Despite our radical environmental specification, Tree House was not considered to be grand enough for Grand Designs, so the inevitable question in the pub does become a bit irritating after a while. In retrospect, however, we are deeply relieved not to have the extra stress of co-ordinating a television crew within a schedule that is frankly a complete fantasy, even on a day-to-day level. Bursting into tears on Kevin's shoulder on prime-time TV would also have been less than totally cool.
Although I'm always upbeat in this column, sustained by my undimmed enthusiasm for eco-design, I have to confess that the last 10 days have been pretty grim. Two weeks ago, our timber frame finally reached the moment for the roof to go on. This point in the project had been anticipated for some time but, despite foreman Steve's constant reminders, our contractor did not get round to specifying and ordering the materials for the roof until the day that they were needed on site. Two weeks later, we still have no roof. I have finally had to accept that for all the "good" reasons for delays on this project, there is one inescapable underlying reason: our contractor is chronically disorganised.
I hold out little hope of finding an effective treatment for his condition, but I am personally feeling much better after taking the waters at the annual conference of the Association for Environmentally Conscious Building (AECB) in Taunton. The conference took place at the Somerset College of Arts and Technology where the Genesis centre is currently under construction, an exciting building that will demonstrate in its own fabric a wide variety of approaches to sustainable construction (www.genesisproject.com). As well as exploring such issues as building with cob, sourcing reclaimed materials and the very best practice in eco-renovation, I was also able to have a good gas with like-minded people about the highs and lows of eco-building. Contractor problems? So what's new?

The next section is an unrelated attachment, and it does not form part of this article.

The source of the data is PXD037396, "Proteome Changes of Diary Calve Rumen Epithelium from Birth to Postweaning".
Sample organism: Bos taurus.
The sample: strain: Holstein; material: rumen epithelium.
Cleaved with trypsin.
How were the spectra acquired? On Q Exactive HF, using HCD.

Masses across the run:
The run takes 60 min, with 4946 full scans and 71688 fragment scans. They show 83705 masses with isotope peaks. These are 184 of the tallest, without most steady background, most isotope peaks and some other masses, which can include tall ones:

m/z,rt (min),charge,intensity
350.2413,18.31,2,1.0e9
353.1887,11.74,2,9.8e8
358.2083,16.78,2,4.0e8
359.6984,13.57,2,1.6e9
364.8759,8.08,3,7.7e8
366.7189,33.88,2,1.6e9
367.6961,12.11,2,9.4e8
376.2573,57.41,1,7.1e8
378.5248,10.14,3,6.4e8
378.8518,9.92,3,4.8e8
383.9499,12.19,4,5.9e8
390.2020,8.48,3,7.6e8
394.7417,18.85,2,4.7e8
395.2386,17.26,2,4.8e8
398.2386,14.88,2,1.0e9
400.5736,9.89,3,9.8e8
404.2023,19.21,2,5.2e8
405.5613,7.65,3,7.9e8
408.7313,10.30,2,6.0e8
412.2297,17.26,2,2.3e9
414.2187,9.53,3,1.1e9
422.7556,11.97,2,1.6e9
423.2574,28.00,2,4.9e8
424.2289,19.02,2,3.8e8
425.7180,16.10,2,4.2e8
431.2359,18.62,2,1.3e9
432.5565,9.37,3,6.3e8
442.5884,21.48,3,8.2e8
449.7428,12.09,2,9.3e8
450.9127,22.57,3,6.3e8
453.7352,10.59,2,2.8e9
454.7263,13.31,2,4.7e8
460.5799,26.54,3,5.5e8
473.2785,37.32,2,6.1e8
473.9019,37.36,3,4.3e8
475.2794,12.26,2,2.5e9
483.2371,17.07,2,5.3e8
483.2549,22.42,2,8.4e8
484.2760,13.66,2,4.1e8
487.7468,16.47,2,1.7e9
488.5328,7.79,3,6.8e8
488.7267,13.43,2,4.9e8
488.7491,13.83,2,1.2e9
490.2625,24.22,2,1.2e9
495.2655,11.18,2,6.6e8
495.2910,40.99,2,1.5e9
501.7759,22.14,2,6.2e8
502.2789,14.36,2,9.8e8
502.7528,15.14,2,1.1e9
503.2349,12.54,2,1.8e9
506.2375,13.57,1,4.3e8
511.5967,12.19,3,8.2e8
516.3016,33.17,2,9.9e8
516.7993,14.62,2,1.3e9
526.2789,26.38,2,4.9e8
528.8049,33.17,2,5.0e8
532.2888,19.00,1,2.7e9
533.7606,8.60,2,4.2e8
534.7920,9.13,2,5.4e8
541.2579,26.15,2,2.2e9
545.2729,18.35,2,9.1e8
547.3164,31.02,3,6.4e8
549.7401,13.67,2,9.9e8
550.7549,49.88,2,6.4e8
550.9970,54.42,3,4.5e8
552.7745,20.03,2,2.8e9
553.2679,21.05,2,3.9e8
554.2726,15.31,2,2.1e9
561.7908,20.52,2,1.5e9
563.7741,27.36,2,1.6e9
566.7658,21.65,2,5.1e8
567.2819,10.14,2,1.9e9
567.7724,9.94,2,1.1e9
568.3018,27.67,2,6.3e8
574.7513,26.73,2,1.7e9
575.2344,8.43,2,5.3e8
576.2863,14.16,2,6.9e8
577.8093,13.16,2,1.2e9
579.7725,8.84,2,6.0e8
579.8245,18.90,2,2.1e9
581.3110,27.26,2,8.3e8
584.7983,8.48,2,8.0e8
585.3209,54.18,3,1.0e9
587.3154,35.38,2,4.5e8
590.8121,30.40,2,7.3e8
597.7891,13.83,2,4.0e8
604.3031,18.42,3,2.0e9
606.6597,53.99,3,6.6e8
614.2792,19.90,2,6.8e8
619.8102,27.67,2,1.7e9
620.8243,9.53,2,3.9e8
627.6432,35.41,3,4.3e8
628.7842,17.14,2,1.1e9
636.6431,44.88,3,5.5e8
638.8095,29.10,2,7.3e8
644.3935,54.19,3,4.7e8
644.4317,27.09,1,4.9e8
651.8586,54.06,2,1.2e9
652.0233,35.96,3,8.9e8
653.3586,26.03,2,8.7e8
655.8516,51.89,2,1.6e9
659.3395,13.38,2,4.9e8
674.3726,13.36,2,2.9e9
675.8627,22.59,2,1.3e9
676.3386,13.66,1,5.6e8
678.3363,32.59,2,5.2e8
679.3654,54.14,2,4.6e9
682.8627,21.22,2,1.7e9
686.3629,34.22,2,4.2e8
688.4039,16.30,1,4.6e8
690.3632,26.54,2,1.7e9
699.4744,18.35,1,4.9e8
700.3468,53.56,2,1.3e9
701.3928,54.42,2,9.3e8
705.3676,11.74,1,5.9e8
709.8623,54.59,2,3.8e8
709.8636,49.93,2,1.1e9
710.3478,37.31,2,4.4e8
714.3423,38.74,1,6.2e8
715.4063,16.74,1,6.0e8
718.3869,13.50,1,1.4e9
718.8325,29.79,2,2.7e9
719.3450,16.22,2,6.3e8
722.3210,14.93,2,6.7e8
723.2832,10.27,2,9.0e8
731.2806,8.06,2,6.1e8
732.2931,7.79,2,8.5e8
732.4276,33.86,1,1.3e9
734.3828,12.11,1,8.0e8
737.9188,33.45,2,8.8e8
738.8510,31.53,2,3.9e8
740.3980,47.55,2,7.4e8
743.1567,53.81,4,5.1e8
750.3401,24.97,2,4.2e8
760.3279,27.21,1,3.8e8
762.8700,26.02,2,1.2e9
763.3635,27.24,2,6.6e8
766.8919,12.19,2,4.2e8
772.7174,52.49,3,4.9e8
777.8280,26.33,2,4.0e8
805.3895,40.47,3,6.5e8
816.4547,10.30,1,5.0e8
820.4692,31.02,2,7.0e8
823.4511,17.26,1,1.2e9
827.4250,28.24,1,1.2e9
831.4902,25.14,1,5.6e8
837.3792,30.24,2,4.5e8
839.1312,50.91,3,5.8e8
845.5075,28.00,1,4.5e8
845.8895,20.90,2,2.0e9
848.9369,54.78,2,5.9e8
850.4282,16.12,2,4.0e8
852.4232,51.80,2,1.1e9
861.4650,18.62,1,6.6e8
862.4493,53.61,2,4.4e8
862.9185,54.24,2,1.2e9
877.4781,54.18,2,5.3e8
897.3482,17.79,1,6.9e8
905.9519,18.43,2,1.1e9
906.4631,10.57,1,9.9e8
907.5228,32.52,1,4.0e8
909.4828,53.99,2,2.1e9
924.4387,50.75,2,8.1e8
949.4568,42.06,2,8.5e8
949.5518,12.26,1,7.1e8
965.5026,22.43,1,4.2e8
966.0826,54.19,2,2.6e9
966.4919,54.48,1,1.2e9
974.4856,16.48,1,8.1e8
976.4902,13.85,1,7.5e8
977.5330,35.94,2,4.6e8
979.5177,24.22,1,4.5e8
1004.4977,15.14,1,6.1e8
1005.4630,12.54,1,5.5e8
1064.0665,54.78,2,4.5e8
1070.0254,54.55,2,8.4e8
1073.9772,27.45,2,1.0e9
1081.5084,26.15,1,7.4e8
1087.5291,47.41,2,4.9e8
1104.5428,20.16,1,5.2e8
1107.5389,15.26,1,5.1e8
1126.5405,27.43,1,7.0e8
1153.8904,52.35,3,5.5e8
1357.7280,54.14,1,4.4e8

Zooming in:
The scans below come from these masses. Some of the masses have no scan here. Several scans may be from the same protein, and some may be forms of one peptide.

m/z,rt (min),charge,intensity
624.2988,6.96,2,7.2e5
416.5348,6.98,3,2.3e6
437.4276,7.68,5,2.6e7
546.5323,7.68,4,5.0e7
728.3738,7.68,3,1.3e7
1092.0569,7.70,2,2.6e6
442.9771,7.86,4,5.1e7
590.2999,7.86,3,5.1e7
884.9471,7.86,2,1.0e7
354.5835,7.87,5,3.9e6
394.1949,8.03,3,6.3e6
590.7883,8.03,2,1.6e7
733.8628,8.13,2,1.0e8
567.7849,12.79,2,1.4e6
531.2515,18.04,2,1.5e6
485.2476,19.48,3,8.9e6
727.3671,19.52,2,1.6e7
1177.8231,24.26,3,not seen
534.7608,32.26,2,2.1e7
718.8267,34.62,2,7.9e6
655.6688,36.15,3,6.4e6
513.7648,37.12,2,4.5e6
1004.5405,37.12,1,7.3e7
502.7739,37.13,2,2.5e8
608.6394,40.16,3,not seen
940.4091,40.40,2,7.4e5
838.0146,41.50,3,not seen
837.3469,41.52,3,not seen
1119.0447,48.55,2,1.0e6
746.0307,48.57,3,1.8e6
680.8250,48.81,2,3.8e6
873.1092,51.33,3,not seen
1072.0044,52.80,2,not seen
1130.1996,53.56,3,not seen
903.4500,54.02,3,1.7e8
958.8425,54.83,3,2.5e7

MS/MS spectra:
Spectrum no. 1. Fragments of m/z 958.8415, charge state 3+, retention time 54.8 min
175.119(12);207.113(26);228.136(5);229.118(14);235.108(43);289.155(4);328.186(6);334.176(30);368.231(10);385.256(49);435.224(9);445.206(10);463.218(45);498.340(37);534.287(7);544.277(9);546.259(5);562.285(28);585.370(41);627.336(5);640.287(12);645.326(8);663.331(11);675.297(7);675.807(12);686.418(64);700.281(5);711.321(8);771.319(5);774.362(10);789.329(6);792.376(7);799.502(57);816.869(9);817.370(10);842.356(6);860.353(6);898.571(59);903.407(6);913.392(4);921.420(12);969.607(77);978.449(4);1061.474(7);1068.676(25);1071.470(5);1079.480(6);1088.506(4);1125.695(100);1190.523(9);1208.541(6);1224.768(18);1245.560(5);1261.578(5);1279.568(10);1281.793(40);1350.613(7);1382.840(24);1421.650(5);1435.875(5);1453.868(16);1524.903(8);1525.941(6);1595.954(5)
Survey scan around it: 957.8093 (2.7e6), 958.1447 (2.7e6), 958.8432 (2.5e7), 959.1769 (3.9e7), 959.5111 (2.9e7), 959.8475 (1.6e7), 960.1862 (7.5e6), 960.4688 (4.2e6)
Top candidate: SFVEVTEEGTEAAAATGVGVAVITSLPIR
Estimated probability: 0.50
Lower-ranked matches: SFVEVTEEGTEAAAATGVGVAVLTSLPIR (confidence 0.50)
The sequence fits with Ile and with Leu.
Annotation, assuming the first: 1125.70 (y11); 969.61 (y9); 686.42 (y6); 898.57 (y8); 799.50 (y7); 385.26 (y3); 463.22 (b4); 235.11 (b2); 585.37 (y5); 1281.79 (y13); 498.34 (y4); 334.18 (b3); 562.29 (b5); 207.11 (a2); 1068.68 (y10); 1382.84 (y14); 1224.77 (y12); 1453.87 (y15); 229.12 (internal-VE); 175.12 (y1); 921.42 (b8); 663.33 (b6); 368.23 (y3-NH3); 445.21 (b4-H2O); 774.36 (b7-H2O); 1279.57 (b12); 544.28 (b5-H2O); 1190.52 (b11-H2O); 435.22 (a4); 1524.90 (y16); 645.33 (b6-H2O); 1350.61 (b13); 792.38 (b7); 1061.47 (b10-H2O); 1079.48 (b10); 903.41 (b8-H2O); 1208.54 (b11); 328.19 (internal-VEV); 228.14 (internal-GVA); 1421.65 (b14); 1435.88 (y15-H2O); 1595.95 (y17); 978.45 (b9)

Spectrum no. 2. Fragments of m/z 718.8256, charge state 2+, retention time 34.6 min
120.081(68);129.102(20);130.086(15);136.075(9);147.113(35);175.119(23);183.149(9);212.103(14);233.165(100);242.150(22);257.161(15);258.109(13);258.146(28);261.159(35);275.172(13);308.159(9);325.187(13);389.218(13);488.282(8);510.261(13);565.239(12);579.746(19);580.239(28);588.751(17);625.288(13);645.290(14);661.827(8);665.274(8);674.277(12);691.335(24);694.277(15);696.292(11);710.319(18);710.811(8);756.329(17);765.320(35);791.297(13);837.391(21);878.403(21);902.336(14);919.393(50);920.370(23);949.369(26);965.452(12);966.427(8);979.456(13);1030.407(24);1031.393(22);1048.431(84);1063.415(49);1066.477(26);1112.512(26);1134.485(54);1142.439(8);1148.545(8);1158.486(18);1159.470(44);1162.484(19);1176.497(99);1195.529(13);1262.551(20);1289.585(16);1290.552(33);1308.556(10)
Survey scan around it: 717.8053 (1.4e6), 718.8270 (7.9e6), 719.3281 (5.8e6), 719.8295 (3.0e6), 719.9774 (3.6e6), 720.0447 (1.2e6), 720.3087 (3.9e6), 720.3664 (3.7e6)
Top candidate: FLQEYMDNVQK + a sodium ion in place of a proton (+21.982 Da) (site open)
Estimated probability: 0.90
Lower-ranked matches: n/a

The AECB is a stimulating network of people committed to changing - radically - the way we build. It has a large professional membership but welcomes self-builders and eco-building enthusiasts of all kinds. The association website (www.aecb.net) gives details of how you can join, membership benefits and a range of information about environmental issues in construction. As the AECB has a strong lobbying focus, this is a good network to join for the nation's benefit as well as your own.
I have found that another way of getting some much-needed perspective on our problems is to show people round the site, preferably friends who have not seen it for some time. This always leads to reassurances that the house will be absolutely fabulous, although I think our friends Katie and Simon rather missed the point in admiring the "sun trap" on our roofless top floor.
One way or another, my optimism and enthusiasm always return. But there is a chill at my back. I really didn't think I would ever have to face this, but for the first time I have to take seriously the dreaded question pressed upon me by the ghost of McCloud: "But will you be in by Christmas?" All I can say, in truth, is that we have absolutely no idea.Reuse content